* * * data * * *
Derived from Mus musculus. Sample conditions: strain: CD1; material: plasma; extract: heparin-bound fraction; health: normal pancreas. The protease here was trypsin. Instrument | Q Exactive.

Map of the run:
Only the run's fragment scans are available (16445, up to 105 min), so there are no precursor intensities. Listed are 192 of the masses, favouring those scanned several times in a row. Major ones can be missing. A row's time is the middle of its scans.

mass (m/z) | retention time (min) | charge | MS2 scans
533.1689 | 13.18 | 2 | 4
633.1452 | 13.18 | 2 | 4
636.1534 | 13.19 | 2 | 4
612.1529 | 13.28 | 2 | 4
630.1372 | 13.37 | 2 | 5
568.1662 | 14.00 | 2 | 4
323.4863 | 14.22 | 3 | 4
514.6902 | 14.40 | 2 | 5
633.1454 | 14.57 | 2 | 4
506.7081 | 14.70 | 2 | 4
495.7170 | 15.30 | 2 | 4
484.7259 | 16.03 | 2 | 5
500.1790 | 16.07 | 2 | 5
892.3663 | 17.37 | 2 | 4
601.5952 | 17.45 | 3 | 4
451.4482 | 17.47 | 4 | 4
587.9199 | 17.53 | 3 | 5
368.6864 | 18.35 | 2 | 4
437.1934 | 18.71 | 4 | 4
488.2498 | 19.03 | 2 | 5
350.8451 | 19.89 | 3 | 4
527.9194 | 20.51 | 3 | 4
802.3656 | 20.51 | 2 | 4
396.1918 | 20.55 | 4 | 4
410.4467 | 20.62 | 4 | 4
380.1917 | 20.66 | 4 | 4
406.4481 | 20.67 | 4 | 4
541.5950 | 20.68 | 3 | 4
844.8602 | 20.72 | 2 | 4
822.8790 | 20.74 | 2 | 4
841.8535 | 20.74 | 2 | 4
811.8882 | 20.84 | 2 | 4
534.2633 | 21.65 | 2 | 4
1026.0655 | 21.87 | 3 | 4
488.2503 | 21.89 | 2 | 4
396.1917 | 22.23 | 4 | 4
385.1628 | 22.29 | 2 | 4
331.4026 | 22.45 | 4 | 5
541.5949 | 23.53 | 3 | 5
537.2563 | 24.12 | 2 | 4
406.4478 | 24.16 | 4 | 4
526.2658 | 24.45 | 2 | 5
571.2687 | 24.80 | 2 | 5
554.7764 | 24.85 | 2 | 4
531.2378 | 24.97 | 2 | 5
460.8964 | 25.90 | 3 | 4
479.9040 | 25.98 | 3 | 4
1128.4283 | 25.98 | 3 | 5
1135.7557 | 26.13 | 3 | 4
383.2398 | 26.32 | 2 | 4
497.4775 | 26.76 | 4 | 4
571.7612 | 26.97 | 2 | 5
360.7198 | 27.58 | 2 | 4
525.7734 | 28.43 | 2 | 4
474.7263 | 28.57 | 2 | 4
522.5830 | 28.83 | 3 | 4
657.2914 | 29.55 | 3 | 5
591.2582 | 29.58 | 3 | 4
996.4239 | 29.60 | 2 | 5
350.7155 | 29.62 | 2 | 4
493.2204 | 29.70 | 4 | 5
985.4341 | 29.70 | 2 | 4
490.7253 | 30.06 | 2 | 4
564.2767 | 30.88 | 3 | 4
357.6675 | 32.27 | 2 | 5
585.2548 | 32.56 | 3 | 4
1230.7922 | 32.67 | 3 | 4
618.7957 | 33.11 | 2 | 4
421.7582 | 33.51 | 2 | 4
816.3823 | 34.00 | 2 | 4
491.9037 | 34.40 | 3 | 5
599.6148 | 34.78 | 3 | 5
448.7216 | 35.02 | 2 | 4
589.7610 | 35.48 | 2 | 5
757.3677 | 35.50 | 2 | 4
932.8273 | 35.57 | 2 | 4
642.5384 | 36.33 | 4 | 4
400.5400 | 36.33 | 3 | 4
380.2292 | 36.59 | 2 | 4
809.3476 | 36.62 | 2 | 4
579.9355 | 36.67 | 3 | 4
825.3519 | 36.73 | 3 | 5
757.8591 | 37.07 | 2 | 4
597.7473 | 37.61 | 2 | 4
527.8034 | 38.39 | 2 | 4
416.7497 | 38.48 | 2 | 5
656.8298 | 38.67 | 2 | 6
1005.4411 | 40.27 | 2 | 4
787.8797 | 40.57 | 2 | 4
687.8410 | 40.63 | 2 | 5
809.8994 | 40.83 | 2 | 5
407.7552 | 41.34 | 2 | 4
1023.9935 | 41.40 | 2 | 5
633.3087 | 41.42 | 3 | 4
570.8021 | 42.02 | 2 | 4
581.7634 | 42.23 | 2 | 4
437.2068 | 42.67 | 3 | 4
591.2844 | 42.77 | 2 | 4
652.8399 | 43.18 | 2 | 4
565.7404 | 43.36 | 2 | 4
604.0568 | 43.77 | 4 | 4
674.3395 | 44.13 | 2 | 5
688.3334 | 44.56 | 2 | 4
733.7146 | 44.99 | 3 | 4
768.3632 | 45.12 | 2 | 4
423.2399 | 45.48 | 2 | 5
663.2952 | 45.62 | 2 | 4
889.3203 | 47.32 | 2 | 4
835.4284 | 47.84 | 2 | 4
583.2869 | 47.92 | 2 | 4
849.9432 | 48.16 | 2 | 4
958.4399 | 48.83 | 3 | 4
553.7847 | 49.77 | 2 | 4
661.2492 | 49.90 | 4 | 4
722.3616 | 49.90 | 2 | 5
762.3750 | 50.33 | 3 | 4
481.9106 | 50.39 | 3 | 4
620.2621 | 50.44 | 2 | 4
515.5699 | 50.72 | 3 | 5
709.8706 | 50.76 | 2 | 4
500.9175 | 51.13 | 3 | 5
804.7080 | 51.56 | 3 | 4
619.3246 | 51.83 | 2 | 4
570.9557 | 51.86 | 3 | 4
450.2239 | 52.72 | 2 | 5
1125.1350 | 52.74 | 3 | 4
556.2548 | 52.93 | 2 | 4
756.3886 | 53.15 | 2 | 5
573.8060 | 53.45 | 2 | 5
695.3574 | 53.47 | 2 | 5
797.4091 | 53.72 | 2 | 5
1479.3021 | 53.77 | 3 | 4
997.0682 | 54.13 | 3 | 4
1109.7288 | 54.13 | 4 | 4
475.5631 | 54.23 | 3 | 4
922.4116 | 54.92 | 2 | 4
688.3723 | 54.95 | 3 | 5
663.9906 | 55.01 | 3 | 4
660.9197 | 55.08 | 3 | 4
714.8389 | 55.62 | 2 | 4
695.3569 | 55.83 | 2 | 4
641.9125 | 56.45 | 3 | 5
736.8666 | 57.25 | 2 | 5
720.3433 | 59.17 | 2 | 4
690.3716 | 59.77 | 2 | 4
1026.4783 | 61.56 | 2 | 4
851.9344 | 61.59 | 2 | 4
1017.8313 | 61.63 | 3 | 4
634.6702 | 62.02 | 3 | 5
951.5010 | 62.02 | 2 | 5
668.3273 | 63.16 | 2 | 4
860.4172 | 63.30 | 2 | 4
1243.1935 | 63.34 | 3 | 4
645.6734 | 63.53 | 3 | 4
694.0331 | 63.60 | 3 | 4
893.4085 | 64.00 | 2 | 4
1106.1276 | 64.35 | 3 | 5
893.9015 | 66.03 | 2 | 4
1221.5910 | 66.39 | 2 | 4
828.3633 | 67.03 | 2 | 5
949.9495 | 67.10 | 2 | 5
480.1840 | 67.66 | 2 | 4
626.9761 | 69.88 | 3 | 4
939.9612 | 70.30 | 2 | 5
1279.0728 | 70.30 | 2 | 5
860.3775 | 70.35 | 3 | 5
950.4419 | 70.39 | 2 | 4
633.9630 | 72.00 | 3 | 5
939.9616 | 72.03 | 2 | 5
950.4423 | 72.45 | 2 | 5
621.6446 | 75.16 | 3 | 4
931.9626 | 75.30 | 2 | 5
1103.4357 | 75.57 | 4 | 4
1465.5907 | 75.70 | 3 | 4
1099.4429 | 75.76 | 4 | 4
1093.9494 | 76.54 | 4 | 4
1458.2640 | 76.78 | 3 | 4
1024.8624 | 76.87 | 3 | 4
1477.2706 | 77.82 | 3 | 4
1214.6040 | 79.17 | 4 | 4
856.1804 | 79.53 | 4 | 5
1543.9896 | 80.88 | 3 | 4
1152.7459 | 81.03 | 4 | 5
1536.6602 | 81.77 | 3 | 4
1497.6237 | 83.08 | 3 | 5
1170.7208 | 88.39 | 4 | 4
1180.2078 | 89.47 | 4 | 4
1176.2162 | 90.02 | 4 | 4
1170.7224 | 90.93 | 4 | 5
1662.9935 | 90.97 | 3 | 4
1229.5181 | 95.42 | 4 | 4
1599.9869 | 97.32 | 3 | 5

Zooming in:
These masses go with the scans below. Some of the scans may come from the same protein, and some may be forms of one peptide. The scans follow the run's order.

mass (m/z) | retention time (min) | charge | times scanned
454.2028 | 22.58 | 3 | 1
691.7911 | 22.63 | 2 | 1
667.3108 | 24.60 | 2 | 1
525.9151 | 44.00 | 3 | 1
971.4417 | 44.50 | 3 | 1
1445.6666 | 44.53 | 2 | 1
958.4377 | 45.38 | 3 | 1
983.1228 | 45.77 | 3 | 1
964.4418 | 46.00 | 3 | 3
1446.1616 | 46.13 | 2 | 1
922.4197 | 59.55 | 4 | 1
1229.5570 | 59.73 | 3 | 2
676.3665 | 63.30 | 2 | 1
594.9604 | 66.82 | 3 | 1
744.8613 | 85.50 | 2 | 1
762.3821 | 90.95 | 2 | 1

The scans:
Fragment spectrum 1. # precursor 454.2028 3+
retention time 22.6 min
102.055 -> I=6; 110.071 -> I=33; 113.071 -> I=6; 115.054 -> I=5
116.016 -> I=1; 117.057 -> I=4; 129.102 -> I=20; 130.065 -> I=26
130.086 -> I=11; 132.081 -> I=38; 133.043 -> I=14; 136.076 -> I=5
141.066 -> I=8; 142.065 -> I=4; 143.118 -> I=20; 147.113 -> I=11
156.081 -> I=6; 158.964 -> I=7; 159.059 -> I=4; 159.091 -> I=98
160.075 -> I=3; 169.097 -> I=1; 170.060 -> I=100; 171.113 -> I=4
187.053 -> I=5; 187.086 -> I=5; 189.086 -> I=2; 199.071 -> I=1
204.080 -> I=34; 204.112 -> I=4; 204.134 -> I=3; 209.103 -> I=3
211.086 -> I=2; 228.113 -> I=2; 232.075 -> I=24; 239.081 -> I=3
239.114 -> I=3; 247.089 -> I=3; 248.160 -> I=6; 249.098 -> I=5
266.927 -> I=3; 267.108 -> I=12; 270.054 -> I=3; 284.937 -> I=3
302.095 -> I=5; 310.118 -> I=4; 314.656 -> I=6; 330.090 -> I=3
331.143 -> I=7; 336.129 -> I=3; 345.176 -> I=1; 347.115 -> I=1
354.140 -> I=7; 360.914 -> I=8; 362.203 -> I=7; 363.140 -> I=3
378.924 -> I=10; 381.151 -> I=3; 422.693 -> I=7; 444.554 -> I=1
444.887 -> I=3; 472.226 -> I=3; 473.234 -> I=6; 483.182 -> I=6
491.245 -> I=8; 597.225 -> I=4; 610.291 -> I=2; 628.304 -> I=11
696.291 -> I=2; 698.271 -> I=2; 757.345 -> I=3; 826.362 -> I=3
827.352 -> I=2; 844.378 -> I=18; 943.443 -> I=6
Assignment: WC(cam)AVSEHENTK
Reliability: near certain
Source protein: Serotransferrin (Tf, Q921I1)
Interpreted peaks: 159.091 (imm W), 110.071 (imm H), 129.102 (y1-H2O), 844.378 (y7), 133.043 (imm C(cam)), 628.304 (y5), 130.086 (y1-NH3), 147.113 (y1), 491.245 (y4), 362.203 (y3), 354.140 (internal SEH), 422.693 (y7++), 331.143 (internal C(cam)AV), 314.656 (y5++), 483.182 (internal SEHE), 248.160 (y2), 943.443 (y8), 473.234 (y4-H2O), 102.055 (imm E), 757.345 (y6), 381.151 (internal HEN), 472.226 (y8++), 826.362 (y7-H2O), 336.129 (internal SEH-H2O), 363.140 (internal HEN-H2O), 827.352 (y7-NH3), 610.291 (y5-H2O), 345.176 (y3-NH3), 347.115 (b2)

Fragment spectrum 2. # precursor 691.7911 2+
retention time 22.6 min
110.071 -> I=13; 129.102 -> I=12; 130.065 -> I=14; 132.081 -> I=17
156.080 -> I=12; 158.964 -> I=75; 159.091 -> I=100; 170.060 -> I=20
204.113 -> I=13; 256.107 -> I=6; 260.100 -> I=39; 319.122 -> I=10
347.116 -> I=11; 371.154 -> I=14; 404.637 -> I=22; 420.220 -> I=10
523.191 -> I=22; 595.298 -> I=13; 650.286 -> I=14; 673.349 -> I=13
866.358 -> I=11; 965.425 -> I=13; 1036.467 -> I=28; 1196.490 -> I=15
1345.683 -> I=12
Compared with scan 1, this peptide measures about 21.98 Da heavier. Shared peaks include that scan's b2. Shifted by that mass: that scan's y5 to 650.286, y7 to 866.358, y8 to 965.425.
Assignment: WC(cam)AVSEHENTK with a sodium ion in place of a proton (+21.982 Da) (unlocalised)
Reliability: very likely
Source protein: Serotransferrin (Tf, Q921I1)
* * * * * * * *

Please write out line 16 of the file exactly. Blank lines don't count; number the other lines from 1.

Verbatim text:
484.7259 | 16.03 | 2 | 5